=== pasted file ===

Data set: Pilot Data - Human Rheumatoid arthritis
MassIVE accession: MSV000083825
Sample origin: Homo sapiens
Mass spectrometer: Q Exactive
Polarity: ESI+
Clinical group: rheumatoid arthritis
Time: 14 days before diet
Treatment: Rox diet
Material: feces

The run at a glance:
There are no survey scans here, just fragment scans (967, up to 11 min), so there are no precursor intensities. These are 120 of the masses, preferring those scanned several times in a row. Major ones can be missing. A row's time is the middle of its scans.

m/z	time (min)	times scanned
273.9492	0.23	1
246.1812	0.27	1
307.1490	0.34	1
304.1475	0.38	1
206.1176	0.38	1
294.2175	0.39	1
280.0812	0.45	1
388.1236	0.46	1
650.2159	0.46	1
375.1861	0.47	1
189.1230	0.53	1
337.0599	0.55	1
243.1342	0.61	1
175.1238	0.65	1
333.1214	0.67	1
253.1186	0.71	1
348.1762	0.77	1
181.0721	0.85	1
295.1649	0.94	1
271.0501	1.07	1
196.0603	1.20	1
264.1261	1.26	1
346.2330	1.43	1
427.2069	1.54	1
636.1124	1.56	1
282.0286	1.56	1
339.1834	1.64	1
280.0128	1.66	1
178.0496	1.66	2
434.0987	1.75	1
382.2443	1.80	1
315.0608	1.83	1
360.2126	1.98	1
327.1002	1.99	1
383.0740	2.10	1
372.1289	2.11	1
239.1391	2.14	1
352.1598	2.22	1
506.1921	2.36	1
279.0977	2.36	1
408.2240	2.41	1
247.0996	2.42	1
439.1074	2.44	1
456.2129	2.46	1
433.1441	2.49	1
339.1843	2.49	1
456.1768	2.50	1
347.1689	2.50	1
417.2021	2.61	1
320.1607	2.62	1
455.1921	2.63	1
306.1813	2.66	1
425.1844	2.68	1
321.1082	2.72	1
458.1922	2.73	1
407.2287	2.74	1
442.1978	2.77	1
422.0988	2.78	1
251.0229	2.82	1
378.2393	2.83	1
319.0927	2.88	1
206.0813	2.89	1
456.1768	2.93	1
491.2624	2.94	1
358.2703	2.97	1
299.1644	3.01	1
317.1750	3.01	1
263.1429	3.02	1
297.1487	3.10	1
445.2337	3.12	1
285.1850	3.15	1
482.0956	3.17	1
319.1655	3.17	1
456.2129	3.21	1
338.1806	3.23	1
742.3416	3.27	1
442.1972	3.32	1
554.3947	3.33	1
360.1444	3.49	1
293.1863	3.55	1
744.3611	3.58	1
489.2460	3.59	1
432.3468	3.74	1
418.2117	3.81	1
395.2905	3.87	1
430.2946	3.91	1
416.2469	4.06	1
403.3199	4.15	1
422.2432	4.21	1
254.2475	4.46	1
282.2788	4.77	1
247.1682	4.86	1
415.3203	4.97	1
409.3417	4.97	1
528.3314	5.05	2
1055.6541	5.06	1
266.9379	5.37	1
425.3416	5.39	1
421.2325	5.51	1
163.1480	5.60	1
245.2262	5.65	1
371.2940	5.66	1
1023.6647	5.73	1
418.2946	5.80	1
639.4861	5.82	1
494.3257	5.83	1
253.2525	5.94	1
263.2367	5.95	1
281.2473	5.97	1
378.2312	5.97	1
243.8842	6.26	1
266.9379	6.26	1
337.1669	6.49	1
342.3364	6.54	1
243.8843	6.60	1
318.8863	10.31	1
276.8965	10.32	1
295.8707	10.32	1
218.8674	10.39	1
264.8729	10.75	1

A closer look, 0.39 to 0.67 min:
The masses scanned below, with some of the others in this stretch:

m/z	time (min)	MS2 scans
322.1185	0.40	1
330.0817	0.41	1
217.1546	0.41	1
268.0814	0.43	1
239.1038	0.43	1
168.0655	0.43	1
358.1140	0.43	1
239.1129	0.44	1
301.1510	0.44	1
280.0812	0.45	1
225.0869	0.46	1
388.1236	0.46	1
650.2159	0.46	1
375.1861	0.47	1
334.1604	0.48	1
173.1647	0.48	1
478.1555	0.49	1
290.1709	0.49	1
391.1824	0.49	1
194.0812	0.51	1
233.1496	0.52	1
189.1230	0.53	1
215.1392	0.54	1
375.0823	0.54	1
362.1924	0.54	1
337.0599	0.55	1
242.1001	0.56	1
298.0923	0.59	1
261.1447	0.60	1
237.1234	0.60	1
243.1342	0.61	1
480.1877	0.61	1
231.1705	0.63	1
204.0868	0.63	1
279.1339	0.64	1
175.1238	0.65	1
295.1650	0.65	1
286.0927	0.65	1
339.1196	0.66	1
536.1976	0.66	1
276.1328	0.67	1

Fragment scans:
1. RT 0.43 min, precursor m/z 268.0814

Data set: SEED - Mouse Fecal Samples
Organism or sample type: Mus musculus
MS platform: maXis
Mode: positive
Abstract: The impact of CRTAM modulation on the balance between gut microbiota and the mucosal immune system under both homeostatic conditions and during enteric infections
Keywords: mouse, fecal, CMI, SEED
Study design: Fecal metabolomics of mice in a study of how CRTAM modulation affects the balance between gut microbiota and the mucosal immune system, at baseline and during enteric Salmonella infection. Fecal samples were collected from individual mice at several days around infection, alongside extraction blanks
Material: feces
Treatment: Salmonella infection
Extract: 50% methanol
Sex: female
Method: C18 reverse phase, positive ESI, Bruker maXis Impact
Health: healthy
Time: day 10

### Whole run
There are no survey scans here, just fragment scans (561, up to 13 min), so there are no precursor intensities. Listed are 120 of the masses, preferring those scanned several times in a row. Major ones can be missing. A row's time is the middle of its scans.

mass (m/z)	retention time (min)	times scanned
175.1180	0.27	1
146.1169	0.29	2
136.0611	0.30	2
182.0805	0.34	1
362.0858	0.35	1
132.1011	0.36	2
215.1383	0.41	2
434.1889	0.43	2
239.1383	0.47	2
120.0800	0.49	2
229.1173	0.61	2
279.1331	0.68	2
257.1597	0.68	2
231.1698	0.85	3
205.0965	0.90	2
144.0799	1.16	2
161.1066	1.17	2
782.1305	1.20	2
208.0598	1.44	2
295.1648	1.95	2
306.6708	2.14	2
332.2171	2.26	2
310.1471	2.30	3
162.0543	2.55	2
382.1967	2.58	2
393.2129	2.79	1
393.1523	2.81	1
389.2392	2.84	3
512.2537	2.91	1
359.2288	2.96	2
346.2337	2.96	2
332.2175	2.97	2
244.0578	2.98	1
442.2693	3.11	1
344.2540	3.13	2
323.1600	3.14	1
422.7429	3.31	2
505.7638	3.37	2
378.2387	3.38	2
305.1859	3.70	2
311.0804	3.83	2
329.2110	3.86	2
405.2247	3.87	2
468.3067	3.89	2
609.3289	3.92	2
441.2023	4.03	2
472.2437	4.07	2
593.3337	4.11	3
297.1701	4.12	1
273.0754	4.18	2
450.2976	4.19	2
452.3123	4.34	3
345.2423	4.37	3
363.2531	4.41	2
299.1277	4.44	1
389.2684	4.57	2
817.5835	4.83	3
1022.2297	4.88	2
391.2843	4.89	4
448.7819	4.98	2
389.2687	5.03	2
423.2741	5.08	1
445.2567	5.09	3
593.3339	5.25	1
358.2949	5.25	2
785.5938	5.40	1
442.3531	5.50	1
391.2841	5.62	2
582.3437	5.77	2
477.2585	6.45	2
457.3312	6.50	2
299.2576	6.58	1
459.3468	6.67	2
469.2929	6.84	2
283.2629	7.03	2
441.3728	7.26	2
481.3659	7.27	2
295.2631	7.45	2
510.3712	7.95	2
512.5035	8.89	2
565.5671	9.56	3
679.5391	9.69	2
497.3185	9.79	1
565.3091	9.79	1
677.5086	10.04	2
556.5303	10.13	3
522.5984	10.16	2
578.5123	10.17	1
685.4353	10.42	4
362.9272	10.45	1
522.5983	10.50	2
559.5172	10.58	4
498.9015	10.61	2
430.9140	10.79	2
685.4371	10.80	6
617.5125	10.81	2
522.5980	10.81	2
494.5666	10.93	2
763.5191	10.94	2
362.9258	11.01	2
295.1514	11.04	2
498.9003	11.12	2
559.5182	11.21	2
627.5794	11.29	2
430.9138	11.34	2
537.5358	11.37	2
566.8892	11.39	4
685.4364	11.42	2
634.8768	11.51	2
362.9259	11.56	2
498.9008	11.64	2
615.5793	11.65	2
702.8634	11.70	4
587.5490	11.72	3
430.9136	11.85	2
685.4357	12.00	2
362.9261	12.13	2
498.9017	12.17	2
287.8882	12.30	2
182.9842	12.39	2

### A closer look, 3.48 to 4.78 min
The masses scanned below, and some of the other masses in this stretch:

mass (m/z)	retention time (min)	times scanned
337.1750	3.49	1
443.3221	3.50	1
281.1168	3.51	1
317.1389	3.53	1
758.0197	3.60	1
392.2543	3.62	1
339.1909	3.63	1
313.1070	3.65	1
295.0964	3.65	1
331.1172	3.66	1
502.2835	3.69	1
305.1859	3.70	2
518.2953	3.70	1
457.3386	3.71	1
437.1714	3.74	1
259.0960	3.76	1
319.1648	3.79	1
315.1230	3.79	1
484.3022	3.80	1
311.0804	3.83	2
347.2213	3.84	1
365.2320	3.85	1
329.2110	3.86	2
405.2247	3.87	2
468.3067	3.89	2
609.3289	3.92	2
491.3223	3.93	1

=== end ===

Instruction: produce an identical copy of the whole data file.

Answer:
Data set: Pilot Data - Human Rheumatoid arthritis
MassIVE accession: MSV000083825
Sample origin: Homo sapiens
Mass spectrometer: Q Exactive
Polarity: ESI+
Clinical group: rheumatoid arthritis
Time: 14 days before diet
Treatment: Rox diet
Material: feces

The run at a glance:
There are no survey scans here, just fragment scans (967, up to 11 min), so there are no precursor intensities. These are 120 of the masses, preferring those scanned several times in a row. Major ones can be missing. A row's time is the middle of its scans.

m/z	time (min)	times scanned
273.9492	0.23	1
246.1812	0.27	1
307.1490	0.34	1
304.1475	0.38	1
206.1176	0.38	1
294.2175	0.39	1
280.0812	0.45	1
388.1236	0.46	1
650.2159	0.46	1
375.1861	0.47	1
189.1230	0.53	1
337.0599	0.55	1
243.1342	0.61	1
175.1238	0.65	1
333.1214	0.67	1
253.1186	0.71	1
348.1762	0.77	1
181.0721	0.85	1
295.1649	0.94	1
271.0501	1.07	1
196.0603	1.20	1
264.1261	1.26	1
346.2330	1.43	1
427.2069	1.54	1
636.1124	1.56	1
282.0286	1.56	1
339.1834	1.64	1
280.0128	1.66	1
178.0496	1.66	2
434.0987	1.75	1
382.2443	1.80	1
315.0608	1.83	1
360.2126	1.98	1
327.1002	1.99	1
383.0740	2.10	1
372.1289	2.11	1
239.1391	2.14	1
352.1598	2.22	1
506.1921	2.36	1
279.0977	2.36	1
408.2240	2.41	1
247.0996	2.42	1
439.1074	2.44	1
456.2129	2.46	1
433.1441	2.49	1
339.1843	2.49	1
456.1768	2.50	1
347.1689	2.50	1
417.2021	2.61	1
320.1607	2.62	1
455.1921	2.63	1
306.1813	2.66	1
425.1844	2.68	1
321.1082	2.72	1
458.1922	2.73	1
407.2287	2.74	1
442.1978	2.77	1
422.0988	2.78	1
251.0229	2.82	1
378.2393	2.83	1
319.0927	2.88	1
206.0813	2.89	1
456.1768	2.93	1
491.2624	2.94	1
358.2703	2.97	1
299.1644	3.01	1
317.1750	3.01	1
263.1429	3.02	1
297.1487	3.10	1
445.2337	3.12	1
285.1850	3.15	1
482.0956	3.17	1
319.1655	3.17	1
456.2129	3.21	1
338.1806	3.23	1
742.3416	3.27	1
442.1972	3.32	1
554.3947	3.33	1
360.1444	3.49	1
293.1863	3.55	1
744.3611	3.58	1
489.2460	3.59	1
432.3468	3.74	1
418.2117	3.81	1
395.2905	3.87	1
430.2946	3.91	1
416.2469	4.06	1
403.3199	4.15	1
422.2432	4.21	1
254.2475	4.46	1
282.2788	4.77	1
247.1682	4.86	1
415.3203	4.97	1
409.3417	4.97	1
528.3314	5.05	2
1055.6541	5.06	1
266.9379	5.37	1
425.3416	5.39	1
421.2325	5.51	1
163.1480	5.60	1
245.2262	5.65	1
371.2940	5.66	1
1023.6647	5.73	1
418.2946	5.80	1
639.4861	5.82	1
494.3257	5.83	1
253.2525	5.94	1
263.2367	5.95	1
281.2473	5.97	1
378.2312	5.97	1
243.8842	6.26	1
266.9379	6.26	1
337.1669	6.49	1
342.3364	6.54	1
243.8843	6.60	1
318.8863	10.31	1
276.8965	10.32	1
295.8707	10.32	1
218.8674	10.39	1
264.8729	10.75	1

A closer look, 0.39 to 0.67 min:
The masses scanned below, with some of the others in this stretch:

m/z	time (min)	MS2 scans
322.1185	0.40	1
330.0817	0.41	1
217.1546	0.41	1
268.0814	0.43	1
239.1038	0.43	1
168.0655	0.43	1
358.1140	0.43	1
239.1129	0.44	1
301.1510	0.44	1
280.0812	0.45	1
225.0869	0.46	1
388.1236	0.46	1
650.2159	0.46	1
375.1861	0.47	1
334.1604	0.48	1
173.1647	0.48	1
478.1555	0.49	1
290.1709	0.49	1
391.1824	0.49	1
194.0812	0.51	1
233.1496	0.52	1
189.1230	0.53	1
215.1392	0.54	1
375.0823	0.54	1
362.1924	0.54	1
337.0599	0.55	1
242.1001	0.56	1
298.0923	0.59	1
261.1447	0.60	1
237.1234	0.60	1
243.1342	0.61	1
480.1877	0.61	1
231.1705	0.63	1
204.0868	0.63	1
279.1339	0.64	1
175.1238	0.65	1
295.1650	0.65	1
286.0927	0.65	1
339.1196	0.66	1
536.1976	0.66	1
276.1328	0.67	1

Fragment scans:
1. RT 0.43 min, precursor m/z 268.0814

Data set: SEED - Mouse Fecal Samples
Organism or sample type: Mus musculus
MS platform: maXis
Mode: positive
Abstract: The impact of CRTAM modulation on the balance between gut microbiota and the mucosal immune system under both homeostatic conditions and during enteric infections
Keywords: mouse, fecal, CMI, SEED
Study design: Fecal metabolomics of mice in a study of how CRTAM modulation affects the balance between gut microbiota and the mucosal immune system, at baseline and during enteric Salmonella infection. Fecal samples were collected from individual mice at several days around infection, alongside extraction blanks
Material: feces
Treatment: Salmonella infection
Extract: 50% methanol
Sex: female
Method: C18 reverse phase, positive ESI, Bruker maXis Impact
Health: healthy
Time: day 10

### Whole run
There are no survey scans here, just fragment scans (561, up to 13 min), so there are no precursor intensities. Listed are 120 of the masses, preferring those scanned several times in a row. Major ones can be missing. A row's time is the middle of its scans.

mass (m/z)	retention time (min)	times scanned
175.1180	0.27	1
146.1169	0.29	2
136.0611	0.30	2
182.0805	0.34	1
362.0858	0.35	1
132.1011	0.36	2
215.1383	0.41	2
434.1889	0.43	2
239.1383	0.47	2
120.0800	0.49	2
229.1173	0.61	2
279.1331	0.68	2
257.1597	0.68	2
231.1698	0.85	3
205.0965	0.90	2
144.0799	1.16	2
161.1066	1.17	2
782.1305	1.20	2
208.0598	1.44	2
295.1648	1.95	2
306.6708	2.14	2
332.2171	2.26	2
310.1471	2.30	3
162.0543	2.55	2
382.1967	2.58	2
393.2129	2.79	1
393.1523	2.81	1
389.2392	2.84	3
512.2537	2.91	1
359.2288	2.96	2
346.2337	2.96	2
332.2175	2.97	2
244.0578	2.98	1
442.2693	3.11	1
344.2540	3.13	2
323.1600	3.14	1
422.7429	3.31	2
505.7638	3.37	2
378.2387	3.38	2
305.1859	3.70	2
311.0804	3.83	2
329.2110	3.86	2
405.2247	3.87	2
468.3067	3.89	2
609.3289	3.92	2
441.2023	4.03	2
472.2437	4.07	2
593.3337	4.11	3
297.1701	4.12	1
273.0754	4.18	2
450.2976	4.19	2
452.3123	4.34	3
345.2423	4.37	3
363.2531	4.41	2
299.1277	4.44	1
389.2684	4.57	2
817.5835	4.83	3
1022.2297	4.88	2
391.2843	4.89	4
448.7819	4.98	2
389.2687	5.03	2
423.2741	5.08	1
445.2567	5.09	3
593.3339	5.25	1
358.2949	5.25	2
785.5938	5.40	1
442.3531	5.50	1
391.2841	5.62	2
582.3437	5.77	2
477.2585	6.45	2
457.3312	6.50	2
299.2576	6.58	1
459.3468	6.67	2
469.2929	6.84	2
283.2629	7.03	2
441.3728	7.26	2
481.3659	7.27	2
295.2631	7.45	2
510.3712	7.95	2
512.5035	8.89	2
565.5671	9.56	3
679.5391	9.69	2
497.3185	9.79	1
565.3091	9.79	1
677.5086	10.04	2
556.5303	10.13	3
522.5984	10.16	2
578.5123	10.17	1
685.4353	10.42	4
362.9272	10.45	1
522.5983	10.50	2
559.5172	10.58	4
498.9015	10.61	2
430.9140	10.79	2
685.4371	10.80	6
617.5125	10.81	2
522.5980	10.81	2
494.5666	10.93	2
763.5191	10.94	2
362.9258	11.01	2
295.1514	11.04	2
498.9003	11.12	2
559.5182	11.21	2
627.5794	11.29	2
430.9138	11.34	2
537.5358	11.37	2
566.8892	11.39	4
685.4364	11.42	2
634.8768	11.51	2
362.9259	11.56	2
498.9008	11.64	2
615.5793	11.65	2
702.8634	11.70	4
587.5490	11.72	3
430.9136	11.85	2
685.4357	12.00	2
362.9261	12.13	2
498.9017	12.17	2
287.8882	12.30	2
182.9842	12.39	2

### A closer look, 3.48 to 4.78 min
The masses scanned below, and some of the other masses in this stretch:

mass (m/z)	retention time (min)	times scanned
337.1750	3.49	1
443.3221	3.50	1
281.1168	3.51	1
317.1389	3.53	1
758.0197	3.60	1
392.2543	3.62	1
339.1909	3.63	1
313.1070	3.65	1
295.0964	3.65	1
331.1172	3.66	1
502.2835	3.69	1
305.1859	3.70	2
518.2953	3.70	1
457.3386	3.71	1
437.1714	3.74	1
259.0960	3.76	1
319.1648	3.79	1
315.1230	3.79	1
484.3022	3.80	1
311.0804	3.83	2
347.2213	3.84	1
365.2320	3.85	1
329.2110	3.86	2
405.2247	3.87	2
468.3067	3.89	2
609.3289	3.92	2
491.3223	3.93	1